The EUR caught up with Stacey Lee, the tour’s director for four years, who discussed the importance of the event.
“The UNCF is the nation’s largest provider of education support to minority students,” said Lee. “The Empowerment Tour has been executed for the past 12 years and last year along we offered over $12 million dollars in scholarships.”
Lee continued, “I think the great thing is that during these times, even with COVID-19, is that a number of corporations (Wells Fargo/P&/FedEx/Disney/Goldman Sachs) and donors have really been providing opportunity and financial access to our schools and students.”
The tour is packed with information and resources so that students and parents have the right tools to make informed decisions.
“It’s a free event that provides educational support, scholarships, interviews with colleges, empowerment, and information on how to get to and through college. We also provide this information for parents as well. We have a parent section that focuses on financial aid and the things you need to get your students to college.”
Lee continued, “Sometimes we have students that don’t realize that they can attend college. They can receive scholarships. Some of them don’t even know what an HBCU is. So, it’s inspirational for me to see these students receive this information and the excitement that’s around this tour.”
In addition to college information, panel sessions on issues affecting the community will also take place. Legendary rapper Bun B will be part of a special My Black Is Beautiful panel. The panel will have discussions with girls and boys and the MC will lead the male portion.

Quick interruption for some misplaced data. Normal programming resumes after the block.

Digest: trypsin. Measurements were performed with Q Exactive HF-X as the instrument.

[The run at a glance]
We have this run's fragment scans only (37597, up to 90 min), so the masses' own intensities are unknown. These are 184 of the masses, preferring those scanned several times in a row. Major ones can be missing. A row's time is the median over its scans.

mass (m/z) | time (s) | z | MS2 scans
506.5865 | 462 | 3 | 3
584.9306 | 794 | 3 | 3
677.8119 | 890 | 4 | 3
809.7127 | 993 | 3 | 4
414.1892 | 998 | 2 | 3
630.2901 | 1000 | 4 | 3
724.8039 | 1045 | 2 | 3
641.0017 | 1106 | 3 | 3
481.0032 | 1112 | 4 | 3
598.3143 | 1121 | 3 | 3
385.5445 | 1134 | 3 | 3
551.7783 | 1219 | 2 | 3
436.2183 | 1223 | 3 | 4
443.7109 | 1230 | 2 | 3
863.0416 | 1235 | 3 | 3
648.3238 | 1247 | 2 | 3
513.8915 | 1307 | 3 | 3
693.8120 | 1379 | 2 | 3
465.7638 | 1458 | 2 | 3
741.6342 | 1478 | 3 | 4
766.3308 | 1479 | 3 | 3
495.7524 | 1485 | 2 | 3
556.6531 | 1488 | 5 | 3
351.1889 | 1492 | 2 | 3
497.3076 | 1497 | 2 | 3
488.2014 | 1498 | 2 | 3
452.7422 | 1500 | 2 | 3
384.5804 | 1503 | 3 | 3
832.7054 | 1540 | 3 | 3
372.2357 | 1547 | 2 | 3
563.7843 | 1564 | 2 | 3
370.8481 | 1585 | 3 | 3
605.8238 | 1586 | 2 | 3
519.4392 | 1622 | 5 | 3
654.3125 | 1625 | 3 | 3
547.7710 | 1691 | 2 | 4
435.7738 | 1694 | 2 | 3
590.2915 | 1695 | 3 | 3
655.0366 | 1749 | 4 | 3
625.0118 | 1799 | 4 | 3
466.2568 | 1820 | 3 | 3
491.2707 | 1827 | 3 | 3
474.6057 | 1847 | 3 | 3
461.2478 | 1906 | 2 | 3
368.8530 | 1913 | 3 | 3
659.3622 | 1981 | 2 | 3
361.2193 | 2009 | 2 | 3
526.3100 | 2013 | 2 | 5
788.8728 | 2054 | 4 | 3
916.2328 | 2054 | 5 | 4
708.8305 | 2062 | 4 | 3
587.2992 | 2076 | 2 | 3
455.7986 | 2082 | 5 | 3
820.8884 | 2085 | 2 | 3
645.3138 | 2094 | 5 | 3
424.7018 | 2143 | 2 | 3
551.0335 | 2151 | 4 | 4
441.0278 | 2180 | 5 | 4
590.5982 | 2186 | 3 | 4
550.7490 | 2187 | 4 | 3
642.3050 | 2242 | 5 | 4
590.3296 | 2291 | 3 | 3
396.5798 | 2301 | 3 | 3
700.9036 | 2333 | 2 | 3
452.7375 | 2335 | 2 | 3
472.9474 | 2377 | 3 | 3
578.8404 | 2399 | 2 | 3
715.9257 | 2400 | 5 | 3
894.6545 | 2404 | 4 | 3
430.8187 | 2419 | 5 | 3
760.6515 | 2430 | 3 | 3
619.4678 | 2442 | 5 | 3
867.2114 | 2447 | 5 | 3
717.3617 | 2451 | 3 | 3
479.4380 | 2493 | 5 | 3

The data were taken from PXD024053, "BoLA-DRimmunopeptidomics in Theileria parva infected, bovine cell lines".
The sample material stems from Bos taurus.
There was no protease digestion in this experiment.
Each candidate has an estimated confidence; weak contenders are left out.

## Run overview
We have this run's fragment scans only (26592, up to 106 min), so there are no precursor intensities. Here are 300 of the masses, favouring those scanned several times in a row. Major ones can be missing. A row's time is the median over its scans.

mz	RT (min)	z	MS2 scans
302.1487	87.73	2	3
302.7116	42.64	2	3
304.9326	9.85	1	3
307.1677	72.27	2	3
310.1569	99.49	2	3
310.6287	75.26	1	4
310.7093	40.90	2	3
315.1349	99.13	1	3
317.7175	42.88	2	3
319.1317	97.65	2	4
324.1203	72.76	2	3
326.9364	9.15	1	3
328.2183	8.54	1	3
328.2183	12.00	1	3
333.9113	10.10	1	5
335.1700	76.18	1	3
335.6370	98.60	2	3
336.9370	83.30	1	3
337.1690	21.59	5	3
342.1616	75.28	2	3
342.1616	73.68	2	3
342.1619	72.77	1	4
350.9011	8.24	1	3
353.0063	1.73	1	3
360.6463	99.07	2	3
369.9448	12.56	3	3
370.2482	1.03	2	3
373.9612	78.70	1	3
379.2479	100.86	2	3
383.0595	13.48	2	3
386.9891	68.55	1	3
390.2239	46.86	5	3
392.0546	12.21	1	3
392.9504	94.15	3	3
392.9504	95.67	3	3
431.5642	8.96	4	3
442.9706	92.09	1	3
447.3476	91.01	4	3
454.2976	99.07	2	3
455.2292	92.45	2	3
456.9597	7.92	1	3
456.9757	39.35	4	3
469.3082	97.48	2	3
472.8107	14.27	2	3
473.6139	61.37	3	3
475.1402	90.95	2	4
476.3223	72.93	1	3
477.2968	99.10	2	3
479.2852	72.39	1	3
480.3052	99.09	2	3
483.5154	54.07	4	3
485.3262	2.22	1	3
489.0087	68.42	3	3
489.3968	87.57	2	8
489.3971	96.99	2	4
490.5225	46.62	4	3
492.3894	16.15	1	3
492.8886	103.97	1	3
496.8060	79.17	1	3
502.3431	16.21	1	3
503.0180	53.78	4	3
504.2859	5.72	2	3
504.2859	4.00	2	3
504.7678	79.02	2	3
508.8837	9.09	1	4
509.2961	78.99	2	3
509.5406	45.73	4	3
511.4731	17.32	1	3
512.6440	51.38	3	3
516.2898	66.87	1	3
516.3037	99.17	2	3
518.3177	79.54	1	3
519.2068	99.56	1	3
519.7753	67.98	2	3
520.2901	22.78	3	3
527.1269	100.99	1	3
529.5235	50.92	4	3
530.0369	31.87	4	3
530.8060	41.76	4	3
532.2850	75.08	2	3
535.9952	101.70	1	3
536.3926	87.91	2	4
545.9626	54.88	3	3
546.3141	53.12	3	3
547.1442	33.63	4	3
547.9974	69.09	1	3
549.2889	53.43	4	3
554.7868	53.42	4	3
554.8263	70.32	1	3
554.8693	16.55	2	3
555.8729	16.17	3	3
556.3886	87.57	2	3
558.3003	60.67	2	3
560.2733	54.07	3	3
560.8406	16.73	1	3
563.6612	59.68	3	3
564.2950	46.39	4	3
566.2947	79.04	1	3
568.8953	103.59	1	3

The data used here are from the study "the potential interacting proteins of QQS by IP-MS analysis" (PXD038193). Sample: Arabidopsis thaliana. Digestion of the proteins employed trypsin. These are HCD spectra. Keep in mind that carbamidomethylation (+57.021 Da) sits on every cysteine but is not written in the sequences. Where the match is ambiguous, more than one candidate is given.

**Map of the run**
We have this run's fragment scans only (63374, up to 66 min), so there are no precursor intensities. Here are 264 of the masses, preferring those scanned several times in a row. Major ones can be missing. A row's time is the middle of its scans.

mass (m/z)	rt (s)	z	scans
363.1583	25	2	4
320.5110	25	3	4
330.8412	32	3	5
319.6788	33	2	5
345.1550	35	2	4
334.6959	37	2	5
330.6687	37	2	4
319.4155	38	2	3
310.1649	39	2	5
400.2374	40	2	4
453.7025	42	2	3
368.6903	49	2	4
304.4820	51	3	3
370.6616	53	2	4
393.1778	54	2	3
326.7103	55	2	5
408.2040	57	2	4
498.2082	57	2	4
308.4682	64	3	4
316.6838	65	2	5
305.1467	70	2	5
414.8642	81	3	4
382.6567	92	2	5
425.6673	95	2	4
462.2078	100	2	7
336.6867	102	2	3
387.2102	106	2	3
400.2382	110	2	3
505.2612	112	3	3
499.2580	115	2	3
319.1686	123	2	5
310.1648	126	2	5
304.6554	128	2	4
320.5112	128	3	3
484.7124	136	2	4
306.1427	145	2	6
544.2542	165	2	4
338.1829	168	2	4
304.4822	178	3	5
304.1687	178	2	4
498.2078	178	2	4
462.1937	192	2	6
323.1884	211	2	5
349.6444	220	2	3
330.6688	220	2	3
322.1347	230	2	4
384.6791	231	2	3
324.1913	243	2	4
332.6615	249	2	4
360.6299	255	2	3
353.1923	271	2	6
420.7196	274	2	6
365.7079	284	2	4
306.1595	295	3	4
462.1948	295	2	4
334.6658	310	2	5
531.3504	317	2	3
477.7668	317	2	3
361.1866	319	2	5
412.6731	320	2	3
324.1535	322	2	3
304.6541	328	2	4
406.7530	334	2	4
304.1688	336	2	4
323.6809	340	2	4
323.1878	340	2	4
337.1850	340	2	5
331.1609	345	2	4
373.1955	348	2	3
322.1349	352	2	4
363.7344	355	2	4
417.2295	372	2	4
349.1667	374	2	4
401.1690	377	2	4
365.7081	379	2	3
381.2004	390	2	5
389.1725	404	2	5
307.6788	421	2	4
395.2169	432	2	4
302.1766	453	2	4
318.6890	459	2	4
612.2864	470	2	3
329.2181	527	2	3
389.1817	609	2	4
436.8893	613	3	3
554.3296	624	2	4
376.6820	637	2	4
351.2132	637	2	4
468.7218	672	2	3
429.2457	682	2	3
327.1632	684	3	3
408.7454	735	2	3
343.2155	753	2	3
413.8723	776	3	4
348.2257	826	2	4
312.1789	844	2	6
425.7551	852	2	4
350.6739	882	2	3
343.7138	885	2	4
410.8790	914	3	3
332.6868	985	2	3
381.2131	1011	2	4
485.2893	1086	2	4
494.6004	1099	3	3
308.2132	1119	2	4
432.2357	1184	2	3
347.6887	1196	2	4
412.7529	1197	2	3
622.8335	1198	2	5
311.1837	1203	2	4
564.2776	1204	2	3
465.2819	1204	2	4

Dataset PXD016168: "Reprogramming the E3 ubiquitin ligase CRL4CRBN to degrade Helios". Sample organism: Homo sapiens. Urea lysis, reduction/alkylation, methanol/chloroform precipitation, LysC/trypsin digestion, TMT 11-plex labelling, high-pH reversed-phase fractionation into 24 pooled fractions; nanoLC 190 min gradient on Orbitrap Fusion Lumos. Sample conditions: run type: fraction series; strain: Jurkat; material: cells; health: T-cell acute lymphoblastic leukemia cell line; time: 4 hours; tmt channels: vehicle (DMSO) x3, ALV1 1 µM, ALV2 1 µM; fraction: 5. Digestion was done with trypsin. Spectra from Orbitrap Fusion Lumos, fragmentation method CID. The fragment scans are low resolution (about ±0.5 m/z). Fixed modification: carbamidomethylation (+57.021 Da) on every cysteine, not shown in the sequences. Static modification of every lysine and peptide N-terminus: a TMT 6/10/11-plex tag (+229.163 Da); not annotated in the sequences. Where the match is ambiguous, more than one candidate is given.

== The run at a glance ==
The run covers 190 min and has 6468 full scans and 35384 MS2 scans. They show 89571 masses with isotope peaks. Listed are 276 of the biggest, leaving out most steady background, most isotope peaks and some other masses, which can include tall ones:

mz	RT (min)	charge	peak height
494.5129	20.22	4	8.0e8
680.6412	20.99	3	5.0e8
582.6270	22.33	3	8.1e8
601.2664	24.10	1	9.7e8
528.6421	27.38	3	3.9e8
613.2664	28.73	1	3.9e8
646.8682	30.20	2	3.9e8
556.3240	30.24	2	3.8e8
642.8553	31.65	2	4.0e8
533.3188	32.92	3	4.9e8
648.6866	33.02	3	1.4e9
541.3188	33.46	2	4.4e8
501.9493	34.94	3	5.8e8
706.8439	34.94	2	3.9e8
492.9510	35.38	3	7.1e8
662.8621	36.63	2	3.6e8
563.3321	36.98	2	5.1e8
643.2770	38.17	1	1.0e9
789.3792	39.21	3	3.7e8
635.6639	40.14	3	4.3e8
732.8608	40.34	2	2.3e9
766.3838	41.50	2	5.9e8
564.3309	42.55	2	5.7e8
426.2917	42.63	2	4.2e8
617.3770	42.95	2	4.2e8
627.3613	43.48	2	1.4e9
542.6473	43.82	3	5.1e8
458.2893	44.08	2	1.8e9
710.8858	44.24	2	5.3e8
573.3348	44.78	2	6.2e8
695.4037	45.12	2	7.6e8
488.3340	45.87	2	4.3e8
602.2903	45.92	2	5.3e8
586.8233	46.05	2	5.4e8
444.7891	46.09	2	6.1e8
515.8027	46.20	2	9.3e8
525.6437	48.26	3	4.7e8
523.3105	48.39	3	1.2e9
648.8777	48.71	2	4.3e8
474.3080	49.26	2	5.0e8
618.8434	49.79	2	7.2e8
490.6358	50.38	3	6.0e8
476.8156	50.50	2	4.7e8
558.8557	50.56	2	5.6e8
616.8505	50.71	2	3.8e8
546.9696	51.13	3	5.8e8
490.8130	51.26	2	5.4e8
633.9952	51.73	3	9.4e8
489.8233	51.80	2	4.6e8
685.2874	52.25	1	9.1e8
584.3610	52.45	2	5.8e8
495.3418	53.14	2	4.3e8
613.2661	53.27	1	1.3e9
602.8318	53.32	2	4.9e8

“It’s about empowerment,” Bun B told the EUR. “It’s vital for us to lift each other up and amplify each other’s voices. We just talk about now what that role is in this COVID world. And with everything that we are seeing with young Black men on television, we want to keep them motivated and centered. We want to make sure that they are not discouraged in this moment.”
Ever since Kamala Harris threw her hat into the presidential race and elected vice president of the United States, a spotlight has shined on the fact that she’s an HBCU grad (Howard University) and member of the African American sorority Alpha Kappa Alpha. These facts are not lost on the UNCF.
“Kamala has really boosted people’s awareness about HBCUs and (African American sororities) and the type of people that come out of HBCUs. HBCUS have also provided so many people from science, mathematics, and engineering programs (STEM).”
Bun B added, “We have more than enough examples to show you how beneficial an education from an HBCU can be. So, there is no reason to not be a part of an HBCU because the world is just as available to you as it is for anyone else attending any other type of university.”
New Music Buzz: Jazzy Rita Shelby’s ‘Goodbye 2020’